What is software all about?

@zugedanit (1958)
February 12, 2007 2:17pm CST
What is software all about?
1 response
• United States
12 Feb 07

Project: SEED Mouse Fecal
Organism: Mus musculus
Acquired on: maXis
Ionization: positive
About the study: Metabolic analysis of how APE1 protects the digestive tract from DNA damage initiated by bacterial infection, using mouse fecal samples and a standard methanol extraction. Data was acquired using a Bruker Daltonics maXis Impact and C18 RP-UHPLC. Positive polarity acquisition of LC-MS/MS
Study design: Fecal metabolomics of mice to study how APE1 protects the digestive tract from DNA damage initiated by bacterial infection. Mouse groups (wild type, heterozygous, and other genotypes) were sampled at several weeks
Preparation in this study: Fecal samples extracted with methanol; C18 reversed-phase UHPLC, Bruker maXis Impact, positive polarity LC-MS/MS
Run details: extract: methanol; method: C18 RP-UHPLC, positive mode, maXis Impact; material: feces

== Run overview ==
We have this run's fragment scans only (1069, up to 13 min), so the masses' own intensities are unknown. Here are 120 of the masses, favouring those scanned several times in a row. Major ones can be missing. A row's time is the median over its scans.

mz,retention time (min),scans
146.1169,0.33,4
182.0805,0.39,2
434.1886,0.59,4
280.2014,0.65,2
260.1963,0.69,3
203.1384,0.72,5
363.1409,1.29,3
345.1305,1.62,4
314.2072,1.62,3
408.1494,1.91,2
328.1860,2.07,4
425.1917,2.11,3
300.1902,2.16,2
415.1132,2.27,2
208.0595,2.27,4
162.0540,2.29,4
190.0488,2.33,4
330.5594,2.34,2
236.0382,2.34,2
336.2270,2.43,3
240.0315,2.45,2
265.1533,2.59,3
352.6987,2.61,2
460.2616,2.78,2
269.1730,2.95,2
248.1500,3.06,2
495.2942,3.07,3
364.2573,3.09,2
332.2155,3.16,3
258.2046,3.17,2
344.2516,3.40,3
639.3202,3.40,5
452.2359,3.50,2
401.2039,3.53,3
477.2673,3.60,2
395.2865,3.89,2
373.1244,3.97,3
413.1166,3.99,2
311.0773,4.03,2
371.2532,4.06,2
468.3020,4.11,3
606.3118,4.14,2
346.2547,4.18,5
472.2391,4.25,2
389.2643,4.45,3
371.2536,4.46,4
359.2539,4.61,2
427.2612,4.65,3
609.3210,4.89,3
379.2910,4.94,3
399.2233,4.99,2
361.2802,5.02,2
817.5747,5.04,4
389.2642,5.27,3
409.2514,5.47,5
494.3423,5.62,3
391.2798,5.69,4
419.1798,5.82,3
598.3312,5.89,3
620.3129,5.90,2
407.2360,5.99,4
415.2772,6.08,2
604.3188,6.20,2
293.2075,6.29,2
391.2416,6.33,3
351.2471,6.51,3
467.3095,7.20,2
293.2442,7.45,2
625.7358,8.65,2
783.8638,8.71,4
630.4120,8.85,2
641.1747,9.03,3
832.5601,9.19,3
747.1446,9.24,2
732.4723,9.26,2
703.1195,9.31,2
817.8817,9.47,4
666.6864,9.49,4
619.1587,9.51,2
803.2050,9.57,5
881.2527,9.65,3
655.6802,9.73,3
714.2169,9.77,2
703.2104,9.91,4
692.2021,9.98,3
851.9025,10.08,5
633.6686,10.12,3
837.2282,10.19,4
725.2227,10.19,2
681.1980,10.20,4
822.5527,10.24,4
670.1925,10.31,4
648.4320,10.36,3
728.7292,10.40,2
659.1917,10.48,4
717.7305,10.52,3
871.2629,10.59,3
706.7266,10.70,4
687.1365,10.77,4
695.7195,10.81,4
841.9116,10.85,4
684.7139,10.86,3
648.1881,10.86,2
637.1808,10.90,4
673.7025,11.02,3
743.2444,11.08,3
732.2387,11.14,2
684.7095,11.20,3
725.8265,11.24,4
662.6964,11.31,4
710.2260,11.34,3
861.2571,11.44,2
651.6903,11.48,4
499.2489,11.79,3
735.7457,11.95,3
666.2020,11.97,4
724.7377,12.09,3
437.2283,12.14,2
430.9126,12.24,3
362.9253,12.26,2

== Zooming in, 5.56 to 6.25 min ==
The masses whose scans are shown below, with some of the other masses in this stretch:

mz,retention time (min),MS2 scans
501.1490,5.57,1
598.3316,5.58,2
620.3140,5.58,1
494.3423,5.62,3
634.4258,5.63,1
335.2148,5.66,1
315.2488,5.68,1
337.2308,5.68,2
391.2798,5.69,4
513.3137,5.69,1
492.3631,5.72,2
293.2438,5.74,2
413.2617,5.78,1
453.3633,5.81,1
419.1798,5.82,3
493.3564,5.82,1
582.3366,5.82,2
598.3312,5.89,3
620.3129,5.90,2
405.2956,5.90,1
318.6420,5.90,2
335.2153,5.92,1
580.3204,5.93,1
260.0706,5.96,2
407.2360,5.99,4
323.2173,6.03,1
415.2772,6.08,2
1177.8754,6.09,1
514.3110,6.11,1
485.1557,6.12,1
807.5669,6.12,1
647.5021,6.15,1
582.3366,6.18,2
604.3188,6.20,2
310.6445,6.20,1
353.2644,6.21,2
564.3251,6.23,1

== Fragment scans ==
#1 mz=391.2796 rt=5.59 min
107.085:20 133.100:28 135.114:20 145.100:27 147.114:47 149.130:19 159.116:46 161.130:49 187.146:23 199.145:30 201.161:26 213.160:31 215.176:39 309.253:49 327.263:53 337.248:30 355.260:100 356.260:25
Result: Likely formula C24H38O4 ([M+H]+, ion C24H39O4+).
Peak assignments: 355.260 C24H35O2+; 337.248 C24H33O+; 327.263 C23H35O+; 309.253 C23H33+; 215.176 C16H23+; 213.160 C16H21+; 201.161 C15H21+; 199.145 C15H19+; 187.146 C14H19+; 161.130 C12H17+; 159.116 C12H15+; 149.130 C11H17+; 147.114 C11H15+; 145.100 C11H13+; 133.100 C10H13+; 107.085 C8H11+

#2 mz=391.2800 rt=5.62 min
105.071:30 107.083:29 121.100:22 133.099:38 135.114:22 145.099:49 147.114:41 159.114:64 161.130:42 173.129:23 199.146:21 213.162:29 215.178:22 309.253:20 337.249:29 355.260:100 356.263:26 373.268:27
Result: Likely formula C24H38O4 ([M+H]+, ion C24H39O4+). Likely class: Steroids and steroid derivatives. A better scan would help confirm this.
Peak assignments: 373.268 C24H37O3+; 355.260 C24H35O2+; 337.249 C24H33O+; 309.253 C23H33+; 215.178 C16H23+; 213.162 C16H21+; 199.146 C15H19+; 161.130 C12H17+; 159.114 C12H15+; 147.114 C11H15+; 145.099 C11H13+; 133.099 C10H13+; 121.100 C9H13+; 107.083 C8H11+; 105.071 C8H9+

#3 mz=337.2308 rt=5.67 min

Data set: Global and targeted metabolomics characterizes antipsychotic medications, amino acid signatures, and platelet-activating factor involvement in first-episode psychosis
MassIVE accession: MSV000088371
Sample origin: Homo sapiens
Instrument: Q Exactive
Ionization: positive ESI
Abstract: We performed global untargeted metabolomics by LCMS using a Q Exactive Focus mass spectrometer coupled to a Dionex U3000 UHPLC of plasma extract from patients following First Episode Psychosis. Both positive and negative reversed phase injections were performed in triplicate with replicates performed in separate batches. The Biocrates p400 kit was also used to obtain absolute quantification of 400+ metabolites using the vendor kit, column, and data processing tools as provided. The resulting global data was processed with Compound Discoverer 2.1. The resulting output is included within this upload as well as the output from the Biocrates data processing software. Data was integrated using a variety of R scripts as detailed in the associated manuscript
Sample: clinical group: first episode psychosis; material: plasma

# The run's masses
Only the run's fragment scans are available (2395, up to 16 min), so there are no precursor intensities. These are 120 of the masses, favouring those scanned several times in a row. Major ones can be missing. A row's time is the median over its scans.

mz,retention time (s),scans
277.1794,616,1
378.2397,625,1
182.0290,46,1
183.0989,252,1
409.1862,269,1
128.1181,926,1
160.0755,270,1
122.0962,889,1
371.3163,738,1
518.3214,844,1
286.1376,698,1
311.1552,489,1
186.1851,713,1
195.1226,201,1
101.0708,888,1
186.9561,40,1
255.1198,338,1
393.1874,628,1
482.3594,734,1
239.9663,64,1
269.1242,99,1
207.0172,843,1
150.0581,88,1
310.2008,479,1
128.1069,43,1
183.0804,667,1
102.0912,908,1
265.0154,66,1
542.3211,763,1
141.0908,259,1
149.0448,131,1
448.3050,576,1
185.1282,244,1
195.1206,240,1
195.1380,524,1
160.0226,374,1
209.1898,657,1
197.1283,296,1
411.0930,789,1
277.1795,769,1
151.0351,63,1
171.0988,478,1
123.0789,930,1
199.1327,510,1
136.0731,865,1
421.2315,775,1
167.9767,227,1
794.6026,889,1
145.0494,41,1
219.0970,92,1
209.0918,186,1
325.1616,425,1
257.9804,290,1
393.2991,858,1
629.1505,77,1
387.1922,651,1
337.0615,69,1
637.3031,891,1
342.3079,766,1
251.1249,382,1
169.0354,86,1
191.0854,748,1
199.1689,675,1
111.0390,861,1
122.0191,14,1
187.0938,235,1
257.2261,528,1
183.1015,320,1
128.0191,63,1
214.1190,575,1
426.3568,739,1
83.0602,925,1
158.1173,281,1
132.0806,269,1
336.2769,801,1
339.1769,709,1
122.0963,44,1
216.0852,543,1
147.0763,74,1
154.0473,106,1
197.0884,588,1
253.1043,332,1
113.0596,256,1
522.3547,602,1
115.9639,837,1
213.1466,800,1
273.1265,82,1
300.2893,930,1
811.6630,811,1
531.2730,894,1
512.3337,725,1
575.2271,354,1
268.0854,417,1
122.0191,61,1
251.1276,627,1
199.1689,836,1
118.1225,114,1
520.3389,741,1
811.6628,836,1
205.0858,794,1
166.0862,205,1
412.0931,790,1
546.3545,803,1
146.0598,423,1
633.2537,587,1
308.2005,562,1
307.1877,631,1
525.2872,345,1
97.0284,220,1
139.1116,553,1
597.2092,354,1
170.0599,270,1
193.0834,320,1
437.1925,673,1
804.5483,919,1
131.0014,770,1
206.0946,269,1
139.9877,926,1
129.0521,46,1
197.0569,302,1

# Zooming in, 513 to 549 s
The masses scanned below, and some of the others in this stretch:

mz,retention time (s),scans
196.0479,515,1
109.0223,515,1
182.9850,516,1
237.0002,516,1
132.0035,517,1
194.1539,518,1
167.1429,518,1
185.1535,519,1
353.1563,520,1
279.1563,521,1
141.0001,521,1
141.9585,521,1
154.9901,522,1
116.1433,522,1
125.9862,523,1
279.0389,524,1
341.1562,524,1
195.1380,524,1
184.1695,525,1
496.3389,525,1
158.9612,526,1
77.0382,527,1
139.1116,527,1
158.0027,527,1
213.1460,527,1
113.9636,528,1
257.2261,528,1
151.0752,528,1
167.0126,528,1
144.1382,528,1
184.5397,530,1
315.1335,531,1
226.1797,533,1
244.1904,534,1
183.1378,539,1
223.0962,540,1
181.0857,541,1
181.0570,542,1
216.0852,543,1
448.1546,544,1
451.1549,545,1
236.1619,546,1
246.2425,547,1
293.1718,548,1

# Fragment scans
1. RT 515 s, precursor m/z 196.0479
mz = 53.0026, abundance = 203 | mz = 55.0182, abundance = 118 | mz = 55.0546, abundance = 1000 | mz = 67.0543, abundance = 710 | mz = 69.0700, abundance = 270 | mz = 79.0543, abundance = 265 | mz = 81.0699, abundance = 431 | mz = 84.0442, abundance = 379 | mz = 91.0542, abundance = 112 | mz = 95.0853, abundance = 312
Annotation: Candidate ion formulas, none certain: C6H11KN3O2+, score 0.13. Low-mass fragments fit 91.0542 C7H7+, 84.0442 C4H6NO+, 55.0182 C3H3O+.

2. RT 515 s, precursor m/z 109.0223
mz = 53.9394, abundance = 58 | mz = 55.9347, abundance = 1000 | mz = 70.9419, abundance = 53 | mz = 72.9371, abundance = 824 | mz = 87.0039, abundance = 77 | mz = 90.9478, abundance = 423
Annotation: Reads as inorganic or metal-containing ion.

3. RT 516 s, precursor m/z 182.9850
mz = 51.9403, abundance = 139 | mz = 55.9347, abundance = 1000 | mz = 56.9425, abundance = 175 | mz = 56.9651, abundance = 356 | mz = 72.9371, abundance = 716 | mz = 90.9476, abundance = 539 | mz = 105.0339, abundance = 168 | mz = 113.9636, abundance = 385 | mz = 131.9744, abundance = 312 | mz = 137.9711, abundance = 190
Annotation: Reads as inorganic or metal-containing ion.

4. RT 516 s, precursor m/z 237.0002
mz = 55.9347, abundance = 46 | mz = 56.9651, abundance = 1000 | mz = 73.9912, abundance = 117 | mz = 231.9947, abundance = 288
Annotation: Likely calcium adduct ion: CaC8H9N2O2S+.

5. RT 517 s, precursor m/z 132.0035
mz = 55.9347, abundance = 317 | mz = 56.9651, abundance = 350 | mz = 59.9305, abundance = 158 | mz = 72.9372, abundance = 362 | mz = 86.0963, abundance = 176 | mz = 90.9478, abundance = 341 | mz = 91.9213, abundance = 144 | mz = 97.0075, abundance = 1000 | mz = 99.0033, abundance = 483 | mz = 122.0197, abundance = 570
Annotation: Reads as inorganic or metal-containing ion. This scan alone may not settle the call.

Software is the general term for information that's recorded onto some kind of medium. For example, when you go to the video store and rent or buy a tape or DVD, what you're really getting is the software that's stored on that tape or disk. Your VCR or DVD player are hardware devices that are capable of reading the software from a tape or disk and projecting it onto your TV screen, in the form of a movie. Your computer is a hardware device that reads software too. Most of the software on your computer comes in the form of programs. A program consists of "instructions" that tell the computer what to do, how to behave. Just as there are thousands of albums you can buy on CD for your stereo, and thousands of movies you can buy to play on your VCR or DVD player, there are thousands of programs that you can buy to run on your computer. When you buy a computer, you don't automatically get every program produced by every software company in the world. You usually get some programs. For example, when you buy a computer it will probably have an operating system (like Windows XP) already installed on it. If you do purchase a specific program, it would be to perform some specific task. For example, you might use a graphics program to touch up photos, or you might use a word processing program to write text. You're using your Web browser program right now to read this text (assuming you're not reading a printed copy on paper). Just as there are umpteen different brands of toothpaste, there are umpteen different brands of word processing programs, graphics programs, and Web browsers. For example, all graphics programs are designed to help you work with pictures. But there are many brands of graphics programs out there, including Adobe Photoshop, Jasc Paint Shop Pro. Adobe Illustrator, Arcsoft PhotoStudio, Corel Draw, ULead PhotoImpact, PrintShop Photo, and Macromedia Freehand, just to name a few. As to Web browsers, popular brands include Microsoft Internet Explorer, MSN Explorer, Netscape Navigator, America Online, and a few others. When you purchase a program, you get the program stored on a CD as in the example shown at left. You may not have seen any boxes containing software when you bought your computer. That's because the software that came with your computer has been pre-installed onto your computer's hard disk for you. You don't need to use the CD to run a program that's already installed on your computer. You only need to keep the CDs as backups, in case something goes wrong with your hard disk and you need to re-install the programs.